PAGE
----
For some, the word hypnosis can conjure up images of a stage performer dangling a watch in front of a participant’s face. But for many healthcare clinicians, the reality is far removed from that myth: clinical hypnosis is a tool that helps take patients to a deeper state of mind to change behaviors, assist in therapy and help make lasting health changes.
Dr. Connie Valdez is an associate professor at the University of Colorado Skaggs School of Pharmacy and Pharmaceutical Sciences and a practicing pharmacist. She turned to the therapy technique when she saw that patients at her clinical practice sites had trouble sticking with health goals.
“Even though they make personal goals, sometimes they have trouble meeting those goals, and a lot of it has to do with behavior,” she said. “So I thought hypnosis might be something interesting to have as part of my toolbox for some of these patients who struggle.”
Valdez, a pharmacist at Sheridan Health Services and Denver Indian Health and Family Services, is the first and only pharmacist to become a member of American Society of Clinical Hypnosis (ASCH), where she is pursuing a certification in clinical hypnosis. ASCH, which promotes hypnosis as a clinical application, only provides training in the therapy to licensed healthcare providers who have a Masters or Doctorate degree. When she decided to begin the certificate program, Valdez’s membership had to be approved by the organization’s board of directors.
She has completed the didactic portion of the certification program and is currently completing the clinical practice portion. She will receive her certification in April 2021 and plans to integrate it into her current clinical practice settings.
“When I applied, they never had a pharmacist apply,” she said. “Most of the people in this are physicians, dentists, social workers, therapists, nurses.”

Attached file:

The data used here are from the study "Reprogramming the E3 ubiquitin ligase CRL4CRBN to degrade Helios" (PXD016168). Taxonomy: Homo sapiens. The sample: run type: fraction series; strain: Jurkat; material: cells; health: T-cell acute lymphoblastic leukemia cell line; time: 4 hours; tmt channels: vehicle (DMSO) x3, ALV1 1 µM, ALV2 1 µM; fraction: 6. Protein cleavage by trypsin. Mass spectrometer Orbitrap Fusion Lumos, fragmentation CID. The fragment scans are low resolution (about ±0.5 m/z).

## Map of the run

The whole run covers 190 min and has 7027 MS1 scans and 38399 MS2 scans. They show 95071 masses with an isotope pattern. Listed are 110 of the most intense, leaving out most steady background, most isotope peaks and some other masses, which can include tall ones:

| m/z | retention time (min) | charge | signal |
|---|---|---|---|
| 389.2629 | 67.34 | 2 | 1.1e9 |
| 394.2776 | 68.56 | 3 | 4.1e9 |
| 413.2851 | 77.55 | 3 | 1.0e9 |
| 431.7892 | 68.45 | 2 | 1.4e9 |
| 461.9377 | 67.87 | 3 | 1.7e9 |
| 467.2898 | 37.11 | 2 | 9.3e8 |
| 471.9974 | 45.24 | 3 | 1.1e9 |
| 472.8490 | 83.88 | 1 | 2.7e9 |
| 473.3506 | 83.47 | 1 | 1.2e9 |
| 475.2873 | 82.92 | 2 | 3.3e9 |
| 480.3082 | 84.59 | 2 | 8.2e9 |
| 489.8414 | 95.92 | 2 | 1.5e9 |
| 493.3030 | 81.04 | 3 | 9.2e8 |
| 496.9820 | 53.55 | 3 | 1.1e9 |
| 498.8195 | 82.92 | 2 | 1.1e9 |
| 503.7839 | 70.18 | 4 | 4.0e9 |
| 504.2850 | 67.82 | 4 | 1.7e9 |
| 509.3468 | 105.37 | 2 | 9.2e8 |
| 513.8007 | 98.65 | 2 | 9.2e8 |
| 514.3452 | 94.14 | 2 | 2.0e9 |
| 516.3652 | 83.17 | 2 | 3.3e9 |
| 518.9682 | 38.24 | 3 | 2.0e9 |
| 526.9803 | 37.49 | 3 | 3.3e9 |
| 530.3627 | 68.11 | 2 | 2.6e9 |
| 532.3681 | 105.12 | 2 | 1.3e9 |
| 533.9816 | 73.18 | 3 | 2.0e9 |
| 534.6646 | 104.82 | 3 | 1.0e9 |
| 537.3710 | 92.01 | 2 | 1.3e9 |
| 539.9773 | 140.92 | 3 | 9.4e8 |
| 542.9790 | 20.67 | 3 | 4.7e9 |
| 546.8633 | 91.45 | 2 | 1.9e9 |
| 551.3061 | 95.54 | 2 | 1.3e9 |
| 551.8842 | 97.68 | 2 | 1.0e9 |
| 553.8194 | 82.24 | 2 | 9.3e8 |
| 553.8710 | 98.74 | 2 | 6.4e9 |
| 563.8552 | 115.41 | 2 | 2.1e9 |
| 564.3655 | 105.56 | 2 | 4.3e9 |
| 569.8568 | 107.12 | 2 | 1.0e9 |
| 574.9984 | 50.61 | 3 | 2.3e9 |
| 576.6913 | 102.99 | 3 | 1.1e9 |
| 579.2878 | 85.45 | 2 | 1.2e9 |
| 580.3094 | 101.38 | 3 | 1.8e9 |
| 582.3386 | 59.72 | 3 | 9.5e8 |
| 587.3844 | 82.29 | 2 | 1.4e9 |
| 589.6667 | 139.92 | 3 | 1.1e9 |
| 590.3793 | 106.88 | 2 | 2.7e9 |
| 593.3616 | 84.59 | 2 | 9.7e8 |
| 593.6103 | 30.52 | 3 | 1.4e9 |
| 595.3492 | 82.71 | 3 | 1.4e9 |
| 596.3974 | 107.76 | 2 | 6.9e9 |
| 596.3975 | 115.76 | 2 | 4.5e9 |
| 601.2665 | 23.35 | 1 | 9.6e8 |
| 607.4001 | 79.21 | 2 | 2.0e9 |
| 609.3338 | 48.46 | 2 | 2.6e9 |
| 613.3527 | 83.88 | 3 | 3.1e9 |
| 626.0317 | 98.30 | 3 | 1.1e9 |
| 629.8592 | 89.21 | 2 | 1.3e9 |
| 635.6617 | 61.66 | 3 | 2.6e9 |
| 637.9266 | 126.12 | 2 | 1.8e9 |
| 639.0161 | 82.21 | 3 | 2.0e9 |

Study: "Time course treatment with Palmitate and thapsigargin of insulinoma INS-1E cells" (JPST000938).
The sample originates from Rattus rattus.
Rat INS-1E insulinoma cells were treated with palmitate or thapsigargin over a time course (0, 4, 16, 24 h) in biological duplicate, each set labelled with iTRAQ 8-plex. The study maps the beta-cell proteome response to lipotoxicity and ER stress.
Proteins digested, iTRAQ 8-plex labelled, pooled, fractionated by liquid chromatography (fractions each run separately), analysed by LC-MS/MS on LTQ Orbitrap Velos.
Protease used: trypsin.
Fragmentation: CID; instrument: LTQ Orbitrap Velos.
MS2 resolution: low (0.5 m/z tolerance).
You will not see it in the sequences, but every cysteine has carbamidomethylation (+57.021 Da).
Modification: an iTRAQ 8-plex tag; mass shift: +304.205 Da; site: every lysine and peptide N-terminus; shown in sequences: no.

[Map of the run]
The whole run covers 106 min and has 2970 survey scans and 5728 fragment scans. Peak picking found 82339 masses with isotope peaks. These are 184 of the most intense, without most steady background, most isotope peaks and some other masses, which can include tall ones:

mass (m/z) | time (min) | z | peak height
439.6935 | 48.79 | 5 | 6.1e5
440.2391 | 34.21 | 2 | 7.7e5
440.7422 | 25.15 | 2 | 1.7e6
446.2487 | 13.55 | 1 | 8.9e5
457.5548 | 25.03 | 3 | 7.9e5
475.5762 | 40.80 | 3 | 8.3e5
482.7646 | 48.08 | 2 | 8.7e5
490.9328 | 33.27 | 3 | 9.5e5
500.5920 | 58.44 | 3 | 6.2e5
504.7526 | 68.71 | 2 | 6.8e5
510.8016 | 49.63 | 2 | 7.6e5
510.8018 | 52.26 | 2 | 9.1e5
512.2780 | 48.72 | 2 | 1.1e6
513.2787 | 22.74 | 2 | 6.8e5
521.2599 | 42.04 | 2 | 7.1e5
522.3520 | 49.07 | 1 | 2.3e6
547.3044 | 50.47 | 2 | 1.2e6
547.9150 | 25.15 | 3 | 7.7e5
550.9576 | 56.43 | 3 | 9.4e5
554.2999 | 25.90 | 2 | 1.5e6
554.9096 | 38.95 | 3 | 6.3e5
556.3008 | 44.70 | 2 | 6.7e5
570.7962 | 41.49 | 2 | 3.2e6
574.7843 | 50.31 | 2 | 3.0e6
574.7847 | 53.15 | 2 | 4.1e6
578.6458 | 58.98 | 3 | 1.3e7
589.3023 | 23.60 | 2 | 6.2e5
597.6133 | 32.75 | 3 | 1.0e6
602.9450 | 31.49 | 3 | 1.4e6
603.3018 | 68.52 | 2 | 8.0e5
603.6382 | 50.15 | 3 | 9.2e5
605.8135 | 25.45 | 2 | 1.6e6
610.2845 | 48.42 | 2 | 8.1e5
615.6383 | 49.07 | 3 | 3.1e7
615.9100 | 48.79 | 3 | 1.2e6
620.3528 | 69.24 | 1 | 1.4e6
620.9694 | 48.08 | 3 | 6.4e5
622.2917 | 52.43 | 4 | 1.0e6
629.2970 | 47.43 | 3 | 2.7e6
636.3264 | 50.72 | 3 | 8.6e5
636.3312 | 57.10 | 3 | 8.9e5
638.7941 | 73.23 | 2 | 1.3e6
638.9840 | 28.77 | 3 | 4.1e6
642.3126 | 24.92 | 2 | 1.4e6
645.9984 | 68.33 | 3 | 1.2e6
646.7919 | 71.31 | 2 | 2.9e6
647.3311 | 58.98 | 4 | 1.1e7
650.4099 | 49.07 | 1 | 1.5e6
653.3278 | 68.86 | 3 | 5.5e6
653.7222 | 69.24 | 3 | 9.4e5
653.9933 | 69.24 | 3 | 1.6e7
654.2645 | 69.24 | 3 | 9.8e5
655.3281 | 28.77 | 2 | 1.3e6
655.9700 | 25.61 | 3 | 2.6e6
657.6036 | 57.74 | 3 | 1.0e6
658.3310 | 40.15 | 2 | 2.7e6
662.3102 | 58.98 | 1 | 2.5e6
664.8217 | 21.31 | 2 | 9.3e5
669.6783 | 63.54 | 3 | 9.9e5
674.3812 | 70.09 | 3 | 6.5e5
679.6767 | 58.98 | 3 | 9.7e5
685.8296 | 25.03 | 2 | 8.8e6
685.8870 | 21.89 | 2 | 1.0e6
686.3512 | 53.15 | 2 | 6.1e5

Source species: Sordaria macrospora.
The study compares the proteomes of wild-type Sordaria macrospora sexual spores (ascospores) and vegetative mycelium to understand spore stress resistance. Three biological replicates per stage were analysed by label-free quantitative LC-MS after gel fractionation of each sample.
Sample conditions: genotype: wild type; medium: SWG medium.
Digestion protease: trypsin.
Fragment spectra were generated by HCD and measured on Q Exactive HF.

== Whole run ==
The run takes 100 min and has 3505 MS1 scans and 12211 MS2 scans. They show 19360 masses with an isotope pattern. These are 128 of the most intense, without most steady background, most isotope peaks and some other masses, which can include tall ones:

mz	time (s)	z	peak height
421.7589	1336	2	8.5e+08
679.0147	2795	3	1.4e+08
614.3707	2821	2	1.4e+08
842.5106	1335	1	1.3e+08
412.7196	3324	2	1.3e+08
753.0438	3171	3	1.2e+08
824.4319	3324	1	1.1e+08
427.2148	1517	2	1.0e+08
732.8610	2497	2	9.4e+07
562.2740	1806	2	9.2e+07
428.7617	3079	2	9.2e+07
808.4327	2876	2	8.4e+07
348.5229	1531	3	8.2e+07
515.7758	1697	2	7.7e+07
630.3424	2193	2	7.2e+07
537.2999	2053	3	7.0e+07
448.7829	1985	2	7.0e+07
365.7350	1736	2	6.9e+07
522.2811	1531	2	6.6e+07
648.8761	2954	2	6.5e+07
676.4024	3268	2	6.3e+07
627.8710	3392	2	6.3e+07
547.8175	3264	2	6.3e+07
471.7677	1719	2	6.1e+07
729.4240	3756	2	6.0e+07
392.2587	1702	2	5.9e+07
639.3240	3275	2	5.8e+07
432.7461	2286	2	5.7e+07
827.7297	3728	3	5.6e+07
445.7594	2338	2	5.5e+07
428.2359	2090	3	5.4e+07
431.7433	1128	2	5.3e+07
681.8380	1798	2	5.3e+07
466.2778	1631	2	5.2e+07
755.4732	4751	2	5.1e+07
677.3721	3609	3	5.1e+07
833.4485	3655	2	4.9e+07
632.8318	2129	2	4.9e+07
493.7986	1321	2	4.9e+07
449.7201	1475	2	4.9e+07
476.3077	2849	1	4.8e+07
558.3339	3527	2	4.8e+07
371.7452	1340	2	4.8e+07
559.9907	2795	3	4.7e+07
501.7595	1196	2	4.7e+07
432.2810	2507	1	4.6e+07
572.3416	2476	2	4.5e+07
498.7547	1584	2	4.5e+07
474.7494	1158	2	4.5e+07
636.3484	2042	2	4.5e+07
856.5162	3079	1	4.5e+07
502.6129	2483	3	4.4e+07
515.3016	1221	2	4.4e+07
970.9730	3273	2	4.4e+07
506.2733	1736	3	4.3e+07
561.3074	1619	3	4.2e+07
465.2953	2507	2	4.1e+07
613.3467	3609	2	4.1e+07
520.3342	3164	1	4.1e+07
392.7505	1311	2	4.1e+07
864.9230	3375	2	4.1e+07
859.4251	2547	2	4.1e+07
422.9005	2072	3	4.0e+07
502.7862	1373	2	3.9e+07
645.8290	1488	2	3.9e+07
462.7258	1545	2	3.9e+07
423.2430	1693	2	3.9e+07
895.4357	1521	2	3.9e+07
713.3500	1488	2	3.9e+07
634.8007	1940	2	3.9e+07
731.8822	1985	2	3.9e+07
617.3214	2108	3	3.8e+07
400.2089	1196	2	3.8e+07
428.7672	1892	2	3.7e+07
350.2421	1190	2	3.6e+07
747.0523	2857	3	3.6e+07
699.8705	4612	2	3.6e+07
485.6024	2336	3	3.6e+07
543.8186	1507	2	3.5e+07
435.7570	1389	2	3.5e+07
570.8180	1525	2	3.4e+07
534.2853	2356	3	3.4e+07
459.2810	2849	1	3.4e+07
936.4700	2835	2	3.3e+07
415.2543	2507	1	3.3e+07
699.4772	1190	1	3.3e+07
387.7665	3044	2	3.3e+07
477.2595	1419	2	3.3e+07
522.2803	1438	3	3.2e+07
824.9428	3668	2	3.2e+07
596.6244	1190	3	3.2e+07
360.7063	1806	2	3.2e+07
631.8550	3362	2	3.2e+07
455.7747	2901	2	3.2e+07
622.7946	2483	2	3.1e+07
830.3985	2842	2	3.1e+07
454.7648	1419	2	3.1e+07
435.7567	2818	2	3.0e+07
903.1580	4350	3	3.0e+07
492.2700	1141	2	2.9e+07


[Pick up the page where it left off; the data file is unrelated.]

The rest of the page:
Clinical hypnosis, a highly relaxed state of mind, is an “altered state of awareness, perception of consciousness that is used by licensed and trained doctors or masters prepared individuals for treating a psychological or physical problem,” according to ASCH. It works by taking patients through guided relaxation and concentration, accessing other parts of the brain.
“People are awake during the whole process,” Valdez said. “They can talk to you, interact and answer questions. But you have them at a deep level of relaxation. So a lot of it is getting them to process things on their own to make those changes.”
For Valdez, the therapy is one of many tools she plans to add to existing treatment methods. In her clinics, she treats patients with conditions such as diabetes, high blood pressure, high cholesterol, chronic obstructive pulmonary disease and asthma. She does work ranging from adjusting medications specific to patients and helping with lifestyle changes to performing pulmonary function tests.
She said the therapy is used along with traditional treatment methods and in situations when other treatment methods aren’t as effective.
Valdez, who is just beginning to use clinical hypnosis, said everyone she’s applied the therapy on so far — from patients who want to quit smoking, lose weight or change dietary behaviors to boy who was hit by a baseball and was afraid to catch — has been successful.
She recommends recording the sessions, especially for patients who need daily reinforcement with behavior changes. If patients find they need the therapy to be modified, they can visit Valdez to re-record the session.
“To date, most everyone that I’ve practiced clinical hypnosis on has been successful,” she said. “Has it resulted in a full, 100 percent quitting in everyone? No. But it’s gone to improvement.”